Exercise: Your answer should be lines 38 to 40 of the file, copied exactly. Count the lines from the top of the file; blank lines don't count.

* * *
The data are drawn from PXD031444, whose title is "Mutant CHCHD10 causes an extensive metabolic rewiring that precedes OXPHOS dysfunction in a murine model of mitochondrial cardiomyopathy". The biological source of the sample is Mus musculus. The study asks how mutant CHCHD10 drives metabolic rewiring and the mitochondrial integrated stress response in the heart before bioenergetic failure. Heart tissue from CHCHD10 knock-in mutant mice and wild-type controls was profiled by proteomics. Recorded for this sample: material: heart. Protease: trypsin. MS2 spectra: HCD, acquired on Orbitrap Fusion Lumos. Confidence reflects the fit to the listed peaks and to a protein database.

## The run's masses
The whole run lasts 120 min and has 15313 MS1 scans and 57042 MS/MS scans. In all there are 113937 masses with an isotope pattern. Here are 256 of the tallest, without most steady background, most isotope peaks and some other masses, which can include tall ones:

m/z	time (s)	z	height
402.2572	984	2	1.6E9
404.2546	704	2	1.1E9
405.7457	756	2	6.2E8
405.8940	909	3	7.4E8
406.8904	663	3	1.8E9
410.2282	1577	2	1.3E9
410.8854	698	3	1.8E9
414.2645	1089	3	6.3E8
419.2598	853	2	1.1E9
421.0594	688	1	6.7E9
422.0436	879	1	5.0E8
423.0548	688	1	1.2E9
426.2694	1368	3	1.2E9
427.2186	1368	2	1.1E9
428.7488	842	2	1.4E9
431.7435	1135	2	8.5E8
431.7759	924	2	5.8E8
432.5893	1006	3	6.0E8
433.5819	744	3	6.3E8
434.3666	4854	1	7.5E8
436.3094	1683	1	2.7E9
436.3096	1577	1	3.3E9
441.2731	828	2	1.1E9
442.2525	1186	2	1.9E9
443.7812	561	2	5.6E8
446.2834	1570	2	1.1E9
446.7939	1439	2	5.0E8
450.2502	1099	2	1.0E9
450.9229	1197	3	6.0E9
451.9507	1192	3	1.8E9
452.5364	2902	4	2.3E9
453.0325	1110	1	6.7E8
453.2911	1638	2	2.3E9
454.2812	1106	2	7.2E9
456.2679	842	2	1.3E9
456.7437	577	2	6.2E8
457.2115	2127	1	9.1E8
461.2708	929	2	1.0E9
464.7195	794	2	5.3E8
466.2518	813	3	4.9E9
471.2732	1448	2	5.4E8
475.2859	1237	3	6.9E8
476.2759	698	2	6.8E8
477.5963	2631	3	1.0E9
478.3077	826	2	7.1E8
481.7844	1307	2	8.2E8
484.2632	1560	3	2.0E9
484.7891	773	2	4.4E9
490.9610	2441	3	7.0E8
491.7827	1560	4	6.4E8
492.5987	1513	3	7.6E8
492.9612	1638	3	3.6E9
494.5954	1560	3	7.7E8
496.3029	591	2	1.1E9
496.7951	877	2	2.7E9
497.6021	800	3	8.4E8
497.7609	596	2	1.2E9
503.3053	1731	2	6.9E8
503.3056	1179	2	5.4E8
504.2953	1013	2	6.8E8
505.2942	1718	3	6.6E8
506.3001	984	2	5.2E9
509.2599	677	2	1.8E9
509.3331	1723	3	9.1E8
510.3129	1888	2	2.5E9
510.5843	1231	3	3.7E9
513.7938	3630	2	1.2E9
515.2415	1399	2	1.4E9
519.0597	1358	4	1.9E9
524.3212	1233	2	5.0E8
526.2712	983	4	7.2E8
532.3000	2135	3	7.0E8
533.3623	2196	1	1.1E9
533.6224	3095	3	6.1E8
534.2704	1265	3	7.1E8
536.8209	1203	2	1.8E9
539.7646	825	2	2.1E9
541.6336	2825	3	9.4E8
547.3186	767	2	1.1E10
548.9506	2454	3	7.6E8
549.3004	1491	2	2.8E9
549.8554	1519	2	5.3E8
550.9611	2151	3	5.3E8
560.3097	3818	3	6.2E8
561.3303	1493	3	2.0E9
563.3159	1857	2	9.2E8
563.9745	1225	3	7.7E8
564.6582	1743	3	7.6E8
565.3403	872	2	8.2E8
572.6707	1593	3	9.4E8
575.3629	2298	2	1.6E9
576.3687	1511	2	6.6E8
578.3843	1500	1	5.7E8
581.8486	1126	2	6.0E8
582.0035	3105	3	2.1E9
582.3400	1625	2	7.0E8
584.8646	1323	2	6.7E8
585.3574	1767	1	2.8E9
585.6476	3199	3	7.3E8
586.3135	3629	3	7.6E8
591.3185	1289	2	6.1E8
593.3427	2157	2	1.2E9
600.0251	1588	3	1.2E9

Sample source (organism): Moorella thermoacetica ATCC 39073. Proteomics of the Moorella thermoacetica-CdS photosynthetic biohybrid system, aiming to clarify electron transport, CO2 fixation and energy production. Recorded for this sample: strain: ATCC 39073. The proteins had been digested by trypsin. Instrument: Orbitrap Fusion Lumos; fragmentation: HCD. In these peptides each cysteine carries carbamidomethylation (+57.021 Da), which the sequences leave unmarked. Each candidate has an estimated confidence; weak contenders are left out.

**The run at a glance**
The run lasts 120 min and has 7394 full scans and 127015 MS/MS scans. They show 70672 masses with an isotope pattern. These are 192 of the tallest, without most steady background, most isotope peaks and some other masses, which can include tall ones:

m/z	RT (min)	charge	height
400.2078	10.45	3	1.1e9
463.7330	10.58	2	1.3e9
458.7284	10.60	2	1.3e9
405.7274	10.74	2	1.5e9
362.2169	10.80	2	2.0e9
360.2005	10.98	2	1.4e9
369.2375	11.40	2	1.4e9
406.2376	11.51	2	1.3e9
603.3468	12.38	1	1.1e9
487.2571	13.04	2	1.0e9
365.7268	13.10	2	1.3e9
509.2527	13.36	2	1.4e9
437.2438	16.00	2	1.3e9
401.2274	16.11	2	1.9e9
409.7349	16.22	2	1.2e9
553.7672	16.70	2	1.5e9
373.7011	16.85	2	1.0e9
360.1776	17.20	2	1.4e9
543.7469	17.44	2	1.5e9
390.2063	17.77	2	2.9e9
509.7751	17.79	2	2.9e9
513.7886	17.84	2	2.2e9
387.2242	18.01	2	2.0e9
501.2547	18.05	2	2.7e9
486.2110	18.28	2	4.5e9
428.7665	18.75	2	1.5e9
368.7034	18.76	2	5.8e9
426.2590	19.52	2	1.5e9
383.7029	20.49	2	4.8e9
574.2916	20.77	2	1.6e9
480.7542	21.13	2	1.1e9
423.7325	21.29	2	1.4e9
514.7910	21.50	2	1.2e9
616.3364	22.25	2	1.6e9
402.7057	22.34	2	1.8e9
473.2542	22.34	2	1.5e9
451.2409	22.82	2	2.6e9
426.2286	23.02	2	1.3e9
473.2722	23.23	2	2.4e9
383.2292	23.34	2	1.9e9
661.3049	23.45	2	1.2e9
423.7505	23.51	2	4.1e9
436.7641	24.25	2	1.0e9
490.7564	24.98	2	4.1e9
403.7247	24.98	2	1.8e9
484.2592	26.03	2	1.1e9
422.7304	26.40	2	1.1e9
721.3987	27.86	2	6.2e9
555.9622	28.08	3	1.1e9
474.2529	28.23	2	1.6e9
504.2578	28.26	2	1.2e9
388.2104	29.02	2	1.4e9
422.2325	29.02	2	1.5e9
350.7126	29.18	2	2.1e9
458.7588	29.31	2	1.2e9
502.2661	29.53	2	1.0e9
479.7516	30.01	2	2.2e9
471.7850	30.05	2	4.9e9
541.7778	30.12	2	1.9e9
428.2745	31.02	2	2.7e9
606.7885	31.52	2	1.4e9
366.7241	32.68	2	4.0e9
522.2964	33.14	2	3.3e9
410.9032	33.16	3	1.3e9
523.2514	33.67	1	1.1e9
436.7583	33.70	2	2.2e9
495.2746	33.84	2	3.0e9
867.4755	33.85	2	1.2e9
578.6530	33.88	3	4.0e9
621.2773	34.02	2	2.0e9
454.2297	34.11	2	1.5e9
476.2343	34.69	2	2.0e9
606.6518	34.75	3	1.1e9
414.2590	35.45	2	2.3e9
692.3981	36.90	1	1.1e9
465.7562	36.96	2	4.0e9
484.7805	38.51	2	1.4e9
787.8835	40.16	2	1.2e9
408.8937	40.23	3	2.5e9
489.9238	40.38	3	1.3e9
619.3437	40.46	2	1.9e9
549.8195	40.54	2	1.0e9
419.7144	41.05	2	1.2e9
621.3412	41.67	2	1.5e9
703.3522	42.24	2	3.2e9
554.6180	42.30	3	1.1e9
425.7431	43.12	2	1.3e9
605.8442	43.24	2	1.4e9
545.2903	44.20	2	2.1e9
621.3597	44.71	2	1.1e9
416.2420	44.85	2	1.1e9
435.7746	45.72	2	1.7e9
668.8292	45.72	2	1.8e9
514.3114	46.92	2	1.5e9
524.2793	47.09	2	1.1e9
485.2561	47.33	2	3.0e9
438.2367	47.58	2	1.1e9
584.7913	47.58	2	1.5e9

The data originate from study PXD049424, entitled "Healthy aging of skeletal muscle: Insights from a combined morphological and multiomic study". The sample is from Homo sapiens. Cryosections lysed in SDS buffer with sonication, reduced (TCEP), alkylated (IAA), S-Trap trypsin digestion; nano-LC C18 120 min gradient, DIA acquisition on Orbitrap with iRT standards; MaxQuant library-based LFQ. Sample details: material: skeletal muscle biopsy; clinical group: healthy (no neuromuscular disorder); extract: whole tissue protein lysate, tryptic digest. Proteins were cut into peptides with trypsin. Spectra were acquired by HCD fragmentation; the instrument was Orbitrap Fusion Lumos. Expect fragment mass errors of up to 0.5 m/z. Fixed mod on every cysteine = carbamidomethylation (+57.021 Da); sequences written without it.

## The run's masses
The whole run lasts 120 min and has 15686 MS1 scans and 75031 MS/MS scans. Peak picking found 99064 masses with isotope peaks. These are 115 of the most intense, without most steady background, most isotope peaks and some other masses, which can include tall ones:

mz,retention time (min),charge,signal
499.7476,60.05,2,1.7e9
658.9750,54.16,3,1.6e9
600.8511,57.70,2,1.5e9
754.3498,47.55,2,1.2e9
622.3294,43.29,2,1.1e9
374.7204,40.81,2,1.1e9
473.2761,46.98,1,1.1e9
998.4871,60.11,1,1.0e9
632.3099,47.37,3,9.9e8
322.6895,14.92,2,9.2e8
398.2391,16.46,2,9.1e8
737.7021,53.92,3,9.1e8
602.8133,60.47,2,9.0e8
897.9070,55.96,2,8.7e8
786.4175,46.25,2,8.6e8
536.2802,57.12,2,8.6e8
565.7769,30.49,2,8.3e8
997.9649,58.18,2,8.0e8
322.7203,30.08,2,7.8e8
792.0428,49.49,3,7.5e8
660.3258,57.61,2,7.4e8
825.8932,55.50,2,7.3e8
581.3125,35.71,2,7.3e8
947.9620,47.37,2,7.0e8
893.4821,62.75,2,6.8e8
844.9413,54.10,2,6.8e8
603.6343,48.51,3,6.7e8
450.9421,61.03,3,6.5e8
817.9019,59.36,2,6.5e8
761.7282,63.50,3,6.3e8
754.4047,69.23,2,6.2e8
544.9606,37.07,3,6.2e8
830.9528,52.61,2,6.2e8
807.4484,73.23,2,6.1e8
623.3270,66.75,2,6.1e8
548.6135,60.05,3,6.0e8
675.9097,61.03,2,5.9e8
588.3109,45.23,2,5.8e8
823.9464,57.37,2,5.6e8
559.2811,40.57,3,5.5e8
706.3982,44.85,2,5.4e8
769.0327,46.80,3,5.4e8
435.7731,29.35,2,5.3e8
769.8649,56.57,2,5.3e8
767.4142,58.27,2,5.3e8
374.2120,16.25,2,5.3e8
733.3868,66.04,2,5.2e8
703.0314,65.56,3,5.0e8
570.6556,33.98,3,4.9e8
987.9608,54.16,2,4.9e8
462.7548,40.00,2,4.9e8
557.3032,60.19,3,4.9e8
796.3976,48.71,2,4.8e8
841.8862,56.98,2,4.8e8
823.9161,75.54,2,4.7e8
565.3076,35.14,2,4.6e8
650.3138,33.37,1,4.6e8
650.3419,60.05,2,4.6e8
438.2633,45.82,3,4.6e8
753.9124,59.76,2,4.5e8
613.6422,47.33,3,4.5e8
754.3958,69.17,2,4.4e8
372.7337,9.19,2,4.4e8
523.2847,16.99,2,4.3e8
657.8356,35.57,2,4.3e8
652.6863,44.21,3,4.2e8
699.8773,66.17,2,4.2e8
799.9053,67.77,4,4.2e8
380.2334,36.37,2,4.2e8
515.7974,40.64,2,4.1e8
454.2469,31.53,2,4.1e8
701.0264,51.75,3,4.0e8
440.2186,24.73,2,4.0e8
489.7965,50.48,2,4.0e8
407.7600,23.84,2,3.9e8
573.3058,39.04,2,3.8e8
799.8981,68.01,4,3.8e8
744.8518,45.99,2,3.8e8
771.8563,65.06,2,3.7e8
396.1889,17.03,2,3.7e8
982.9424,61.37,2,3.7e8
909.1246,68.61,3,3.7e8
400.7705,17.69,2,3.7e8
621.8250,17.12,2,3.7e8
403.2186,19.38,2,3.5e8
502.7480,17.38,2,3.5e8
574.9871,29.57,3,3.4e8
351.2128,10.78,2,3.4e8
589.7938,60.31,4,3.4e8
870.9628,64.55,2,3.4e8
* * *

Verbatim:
454.2812	1106	2	7.2E9
456.2679	842	2	1.3E9
456.7437	577	2	6.2E8